Claire started The World Is a Messy Place series soon after the last presidential election, when she found herself “on that fine line between chaos and order.” But the series is also a metaphor for the creative process, “that mess on the surface and the desire to make something out of it with paint.” Her work, she notes, has “much to do” with process and materials. Here, she employed blades instead of paintbrushes, using squeegees of various sizes and plastering tools to “push the paint around.”
Asked if she feels it’s more difficult these days to avoid the political in one’s art, Claire replies, “I am someone who believes the poets should be governing the world. Deep down inside, I am an anarchist. I do not see these two sentences as mutually exclusive.”
Recently Claire has taken a break from the studio. “What is going on in the world today has really thrown me,” she writes, “and much of the hope that I get from being in the studio is quite thin.” She is putting more energy into designing landscapes in which she can “create sustainable beauty directly on people’s lands—to show the relativity and connectedness to an audience larger than one.”
Climate change and storm surges are “waking people up, especially landowners,” and this awareness gives Claire a ready audience as she uses sustainable garden solutions to help with shoreland stabilization, drainage issues, blowdowns, etc. “The consequences of our actions are easily illustrated and demonstrated in this arena,” she says, “and I can feel more hope.”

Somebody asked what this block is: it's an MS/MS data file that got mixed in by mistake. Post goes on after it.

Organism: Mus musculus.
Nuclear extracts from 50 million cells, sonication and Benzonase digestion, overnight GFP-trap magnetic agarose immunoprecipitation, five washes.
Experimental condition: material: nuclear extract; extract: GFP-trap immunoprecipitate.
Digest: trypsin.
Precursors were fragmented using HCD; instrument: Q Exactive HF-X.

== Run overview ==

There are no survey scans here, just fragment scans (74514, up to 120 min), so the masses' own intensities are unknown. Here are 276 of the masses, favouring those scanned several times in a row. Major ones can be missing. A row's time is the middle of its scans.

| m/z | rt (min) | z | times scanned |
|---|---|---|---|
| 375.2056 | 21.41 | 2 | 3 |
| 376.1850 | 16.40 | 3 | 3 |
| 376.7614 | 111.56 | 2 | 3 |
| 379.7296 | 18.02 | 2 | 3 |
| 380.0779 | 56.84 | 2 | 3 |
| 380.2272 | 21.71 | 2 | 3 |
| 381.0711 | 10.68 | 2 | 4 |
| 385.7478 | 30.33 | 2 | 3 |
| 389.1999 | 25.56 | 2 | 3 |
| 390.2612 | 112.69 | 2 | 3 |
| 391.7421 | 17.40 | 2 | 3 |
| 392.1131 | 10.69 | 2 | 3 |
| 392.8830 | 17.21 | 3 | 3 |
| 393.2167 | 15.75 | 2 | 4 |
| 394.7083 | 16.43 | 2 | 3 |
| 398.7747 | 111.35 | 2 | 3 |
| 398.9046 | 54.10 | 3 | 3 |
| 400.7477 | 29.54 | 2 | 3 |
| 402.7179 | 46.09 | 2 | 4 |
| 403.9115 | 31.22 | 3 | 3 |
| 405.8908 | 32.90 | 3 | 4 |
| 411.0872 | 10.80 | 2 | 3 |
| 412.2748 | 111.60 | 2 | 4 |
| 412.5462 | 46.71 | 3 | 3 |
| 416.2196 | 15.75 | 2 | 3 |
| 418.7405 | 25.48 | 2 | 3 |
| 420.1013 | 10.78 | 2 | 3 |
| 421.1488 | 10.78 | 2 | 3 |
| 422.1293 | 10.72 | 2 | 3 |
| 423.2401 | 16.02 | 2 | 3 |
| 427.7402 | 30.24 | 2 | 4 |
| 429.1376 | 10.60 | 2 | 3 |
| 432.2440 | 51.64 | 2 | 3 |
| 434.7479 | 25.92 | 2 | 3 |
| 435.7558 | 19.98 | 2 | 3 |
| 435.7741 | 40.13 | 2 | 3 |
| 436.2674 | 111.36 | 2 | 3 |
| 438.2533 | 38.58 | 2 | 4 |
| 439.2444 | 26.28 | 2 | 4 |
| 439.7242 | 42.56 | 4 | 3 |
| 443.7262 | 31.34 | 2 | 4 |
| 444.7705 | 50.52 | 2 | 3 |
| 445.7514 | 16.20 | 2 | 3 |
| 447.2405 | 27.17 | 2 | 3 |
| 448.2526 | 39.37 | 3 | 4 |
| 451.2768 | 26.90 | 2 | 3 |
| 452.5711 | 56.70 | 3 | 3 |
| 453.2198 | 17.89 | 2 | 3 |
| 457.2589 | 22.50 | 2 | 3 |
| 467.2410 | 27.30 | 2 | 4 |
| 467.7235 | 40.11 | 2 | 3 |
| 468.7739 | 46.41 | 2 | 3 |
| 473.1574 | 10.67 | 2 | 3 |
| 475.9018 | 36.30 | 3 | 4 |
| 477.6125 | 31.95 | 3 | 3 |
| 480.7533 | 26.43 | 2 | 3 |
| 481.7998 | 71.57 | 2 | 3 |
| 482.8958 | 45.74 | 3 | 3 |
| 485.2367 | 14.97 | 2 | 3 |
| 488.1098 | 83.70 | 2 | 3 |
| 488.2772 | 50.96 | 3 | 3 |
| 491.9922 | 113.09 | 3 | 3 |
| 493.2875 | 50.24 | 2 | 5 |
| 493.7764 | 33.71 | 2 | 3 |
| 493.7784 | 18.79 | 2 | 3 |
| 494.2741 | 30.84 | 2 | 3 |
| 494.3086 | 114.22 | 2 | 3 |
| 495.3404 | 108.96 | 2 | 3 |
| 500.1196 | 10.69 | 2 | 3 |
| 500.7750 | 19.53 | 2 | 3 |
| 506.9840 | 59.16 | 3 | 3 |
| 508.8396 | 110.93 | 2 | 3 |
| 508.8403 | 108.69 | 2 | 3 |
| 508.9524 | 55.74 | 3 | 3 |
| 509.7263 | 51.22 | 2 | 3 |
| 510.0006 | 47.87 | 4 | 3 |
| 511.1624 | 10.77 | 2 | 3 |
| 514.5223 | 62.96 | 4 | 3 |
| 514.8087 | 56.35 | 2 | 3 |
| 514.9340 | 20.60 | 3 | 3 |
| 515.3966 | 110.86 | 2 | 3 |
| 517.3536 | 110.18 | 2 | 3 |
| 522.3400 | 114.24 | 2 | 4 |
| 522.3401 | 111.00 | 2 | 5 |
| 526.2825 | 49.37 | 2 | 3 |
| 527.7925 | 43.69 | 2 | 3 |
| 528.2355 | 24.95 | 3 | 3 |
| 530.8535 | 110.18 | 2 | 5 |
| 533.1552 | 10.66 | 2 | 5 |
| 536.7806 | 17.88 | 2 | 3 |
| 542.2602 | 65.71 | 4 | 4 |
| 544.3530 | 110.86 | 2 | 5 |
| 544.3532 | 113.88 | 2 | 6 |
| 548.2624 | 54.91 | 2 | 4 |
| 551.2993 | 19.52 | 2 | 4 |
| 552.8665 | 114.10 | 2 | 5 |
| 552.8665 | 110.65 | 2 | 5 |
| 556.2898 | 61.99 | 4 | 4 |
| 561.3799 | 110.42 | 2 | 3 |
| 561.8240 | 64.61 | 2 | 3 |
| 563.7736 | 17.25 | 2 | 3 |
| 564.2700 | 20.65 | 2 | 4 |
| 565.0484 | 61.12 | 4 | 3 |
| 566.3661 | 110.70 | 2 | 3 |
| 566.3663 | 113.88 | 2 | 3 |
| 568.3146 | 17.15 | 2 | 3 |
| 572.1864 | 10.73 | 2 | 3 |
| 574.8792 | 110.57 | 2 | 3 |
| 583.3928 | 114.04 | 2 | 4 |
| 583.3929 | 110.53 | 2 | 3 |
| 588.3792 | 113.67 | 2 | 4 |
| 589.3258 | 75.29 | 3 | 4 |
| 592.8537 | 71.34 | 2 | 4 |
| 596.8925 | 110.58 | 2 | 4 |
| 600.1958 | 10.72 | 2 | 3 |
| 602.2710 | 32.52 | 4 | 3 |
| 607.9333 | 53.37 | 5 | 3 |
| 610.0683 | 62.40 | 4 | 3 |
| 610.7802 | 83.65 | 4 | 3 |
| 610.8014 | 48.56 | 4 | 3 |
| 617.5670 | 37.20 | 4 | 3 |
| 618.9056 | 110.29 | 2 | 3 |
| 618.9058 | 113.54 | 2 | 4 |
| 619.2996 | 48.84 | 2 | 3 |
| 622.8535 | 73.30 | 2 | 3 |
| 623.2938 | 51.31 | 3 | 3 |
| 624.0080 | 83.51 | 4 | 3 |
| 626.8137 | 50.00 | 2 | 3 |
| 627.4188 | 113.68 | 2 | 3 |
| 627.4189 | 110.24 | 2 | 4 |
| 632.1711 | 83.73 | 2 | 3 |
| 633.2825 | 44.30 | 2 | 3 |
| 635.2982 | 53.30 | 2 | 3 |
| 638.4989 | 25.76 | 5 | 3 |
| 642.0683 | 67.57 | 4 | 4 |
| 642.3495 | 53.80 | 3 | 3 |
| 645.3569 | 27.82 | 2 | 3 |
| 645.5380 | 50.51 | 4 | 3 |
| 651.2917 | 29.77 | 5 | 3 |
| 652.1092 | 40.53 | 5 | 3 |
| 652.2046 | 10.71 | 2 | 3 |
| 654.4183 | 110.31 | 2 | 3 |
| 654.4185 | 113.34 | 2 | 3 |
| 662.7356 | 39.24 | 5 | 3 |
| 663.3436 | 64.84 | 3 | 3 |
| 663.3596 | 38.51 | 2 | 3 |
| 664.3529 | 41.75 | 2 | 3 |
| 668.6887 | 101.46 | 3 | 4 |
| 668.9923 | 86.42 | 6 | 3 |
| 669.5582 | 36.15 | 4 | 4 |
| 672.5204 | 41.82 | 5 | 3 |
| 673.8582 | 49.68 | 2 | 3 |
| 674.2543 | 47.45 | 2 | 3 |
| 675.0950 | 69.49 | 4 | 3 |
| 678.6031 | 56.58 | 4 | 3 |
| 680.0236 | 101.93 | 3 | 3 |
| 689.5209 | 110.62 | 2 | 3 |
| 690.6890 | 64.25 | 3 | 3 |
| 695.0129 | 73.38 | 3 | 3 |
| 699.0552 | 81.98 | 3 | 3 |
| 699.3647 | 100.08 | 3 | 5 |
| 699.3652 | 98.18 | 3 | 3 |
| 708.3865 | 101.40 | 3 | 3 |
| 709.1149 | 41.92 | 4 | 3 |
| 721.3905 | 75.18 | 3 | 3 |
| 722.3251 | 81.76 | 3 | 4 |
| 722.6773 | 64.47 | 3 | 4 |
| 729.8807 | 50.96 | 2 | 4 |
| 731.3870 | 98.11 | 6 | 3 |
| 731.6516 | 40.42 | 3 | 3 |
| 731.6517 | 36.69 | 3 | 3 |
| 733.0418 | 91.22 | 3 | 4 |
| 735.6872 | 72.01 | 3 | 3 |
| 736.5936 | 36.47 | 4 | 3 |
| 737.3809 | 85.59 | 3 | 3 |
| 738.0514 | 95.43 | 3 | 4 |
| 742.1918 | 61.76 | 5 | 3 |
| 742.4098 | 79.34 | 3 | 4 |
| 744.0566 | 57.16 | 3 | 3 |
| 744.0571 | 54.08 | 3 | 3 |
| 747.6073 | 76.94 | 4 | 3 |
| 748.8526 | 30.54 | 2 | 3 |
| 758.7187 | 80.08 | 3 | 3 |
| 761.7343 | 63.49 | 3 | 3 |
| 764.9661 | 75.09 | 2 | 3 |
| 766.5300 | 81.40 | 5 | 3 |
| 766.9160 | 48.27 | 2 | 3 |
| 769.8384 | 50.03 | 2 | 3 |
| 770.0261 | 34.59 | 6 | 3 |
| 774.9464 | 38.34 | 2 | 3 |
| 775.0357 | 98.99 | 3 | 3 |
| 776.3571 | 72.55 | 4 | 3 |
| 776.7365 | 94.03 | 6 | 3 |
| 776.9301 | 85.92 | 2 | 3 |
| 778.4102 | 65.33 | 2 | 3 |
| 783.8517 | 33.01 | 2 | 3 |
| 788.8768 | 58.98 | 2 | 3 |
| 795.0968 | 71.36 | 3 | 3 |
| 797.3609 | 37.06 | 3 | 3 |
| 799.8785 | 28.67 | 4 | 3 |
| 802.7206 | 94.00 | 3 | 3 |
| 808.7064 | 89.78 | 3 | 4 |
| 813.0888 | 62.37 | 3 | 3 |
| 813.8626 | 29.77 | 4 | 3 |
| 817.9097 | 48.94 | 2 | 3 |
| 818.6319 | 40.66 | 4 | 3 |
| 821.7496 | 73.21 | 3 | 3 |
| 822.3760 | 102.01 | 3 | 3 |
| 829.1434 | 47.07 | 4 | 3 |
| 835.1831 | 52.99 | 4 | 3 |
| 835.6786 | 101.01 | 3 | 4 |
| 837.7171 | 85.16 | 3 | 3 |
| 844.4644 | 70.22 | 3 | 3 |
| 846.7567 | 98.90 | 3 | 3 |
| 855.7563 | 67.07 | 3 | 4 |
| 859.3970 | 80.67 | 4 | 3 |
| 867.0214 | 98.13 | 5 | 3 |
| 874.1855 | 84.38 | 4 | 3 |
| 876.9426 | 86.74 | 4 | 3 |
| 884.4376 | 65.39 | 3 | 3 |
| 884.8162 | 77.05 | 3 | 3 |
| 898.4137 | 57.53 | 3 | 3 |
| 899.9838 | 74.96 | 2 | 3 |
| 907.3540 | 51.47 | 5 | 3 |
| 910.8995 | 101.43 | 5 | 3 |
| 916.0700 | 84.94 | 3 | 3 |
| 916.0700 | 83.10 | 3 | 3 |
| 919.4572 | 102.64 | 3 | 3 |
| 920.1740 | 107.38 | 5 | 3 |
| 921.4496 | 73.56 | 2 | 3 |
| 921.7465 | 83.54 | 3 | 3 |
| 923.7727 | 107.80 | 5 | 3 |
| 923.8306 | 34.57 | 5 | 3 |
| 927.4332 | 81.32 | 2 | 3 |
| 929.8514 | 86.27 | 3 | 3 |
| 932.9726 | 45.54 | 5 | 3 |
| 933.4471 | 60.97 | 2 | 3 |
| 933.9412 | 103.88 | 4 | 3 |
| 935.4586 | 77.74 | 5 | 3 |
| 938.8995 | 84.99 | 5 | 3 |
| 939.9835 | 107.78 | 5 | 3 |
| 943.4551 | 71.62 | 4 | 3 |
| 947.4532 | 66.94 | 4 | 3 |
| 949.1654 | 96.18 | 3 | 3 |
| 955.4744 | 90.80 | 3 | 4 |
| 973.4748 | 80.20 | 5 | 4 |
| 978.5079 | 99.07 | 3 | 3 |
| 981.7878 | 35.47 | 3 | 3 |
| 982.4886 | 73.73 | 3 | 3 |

The practice of art, Claire states, has shown her “the relativity of all things and the connectedness of all things.” She understands her “job” as an artist is to make what she sees visible. “I also like it when things are subtle, perhaps even subliminal,” she notes. If, as an artist, she can share some piece of beauty, some way to understand the connectedness of all things, then perhaps she will “pass along that understanding, and perhaps that will lead to a better understanding of the consequences that occur with each action we take.” It’s an ambitious and admirable mission, needed more than ever.
[More information about Claire is available at www.avyclaire.com. She will have a show at the Blue Hill Library in June 2020, with proceeds going to the library (“I find it to be such a valuable asset in the community—I figured it is one way I can give”). She will also be showing at the Cynthia Winings Gallery. This essay is adapted from Edgar Allen Beem’s Maine Art New, which was cancelled last year by the University of Maine Press.]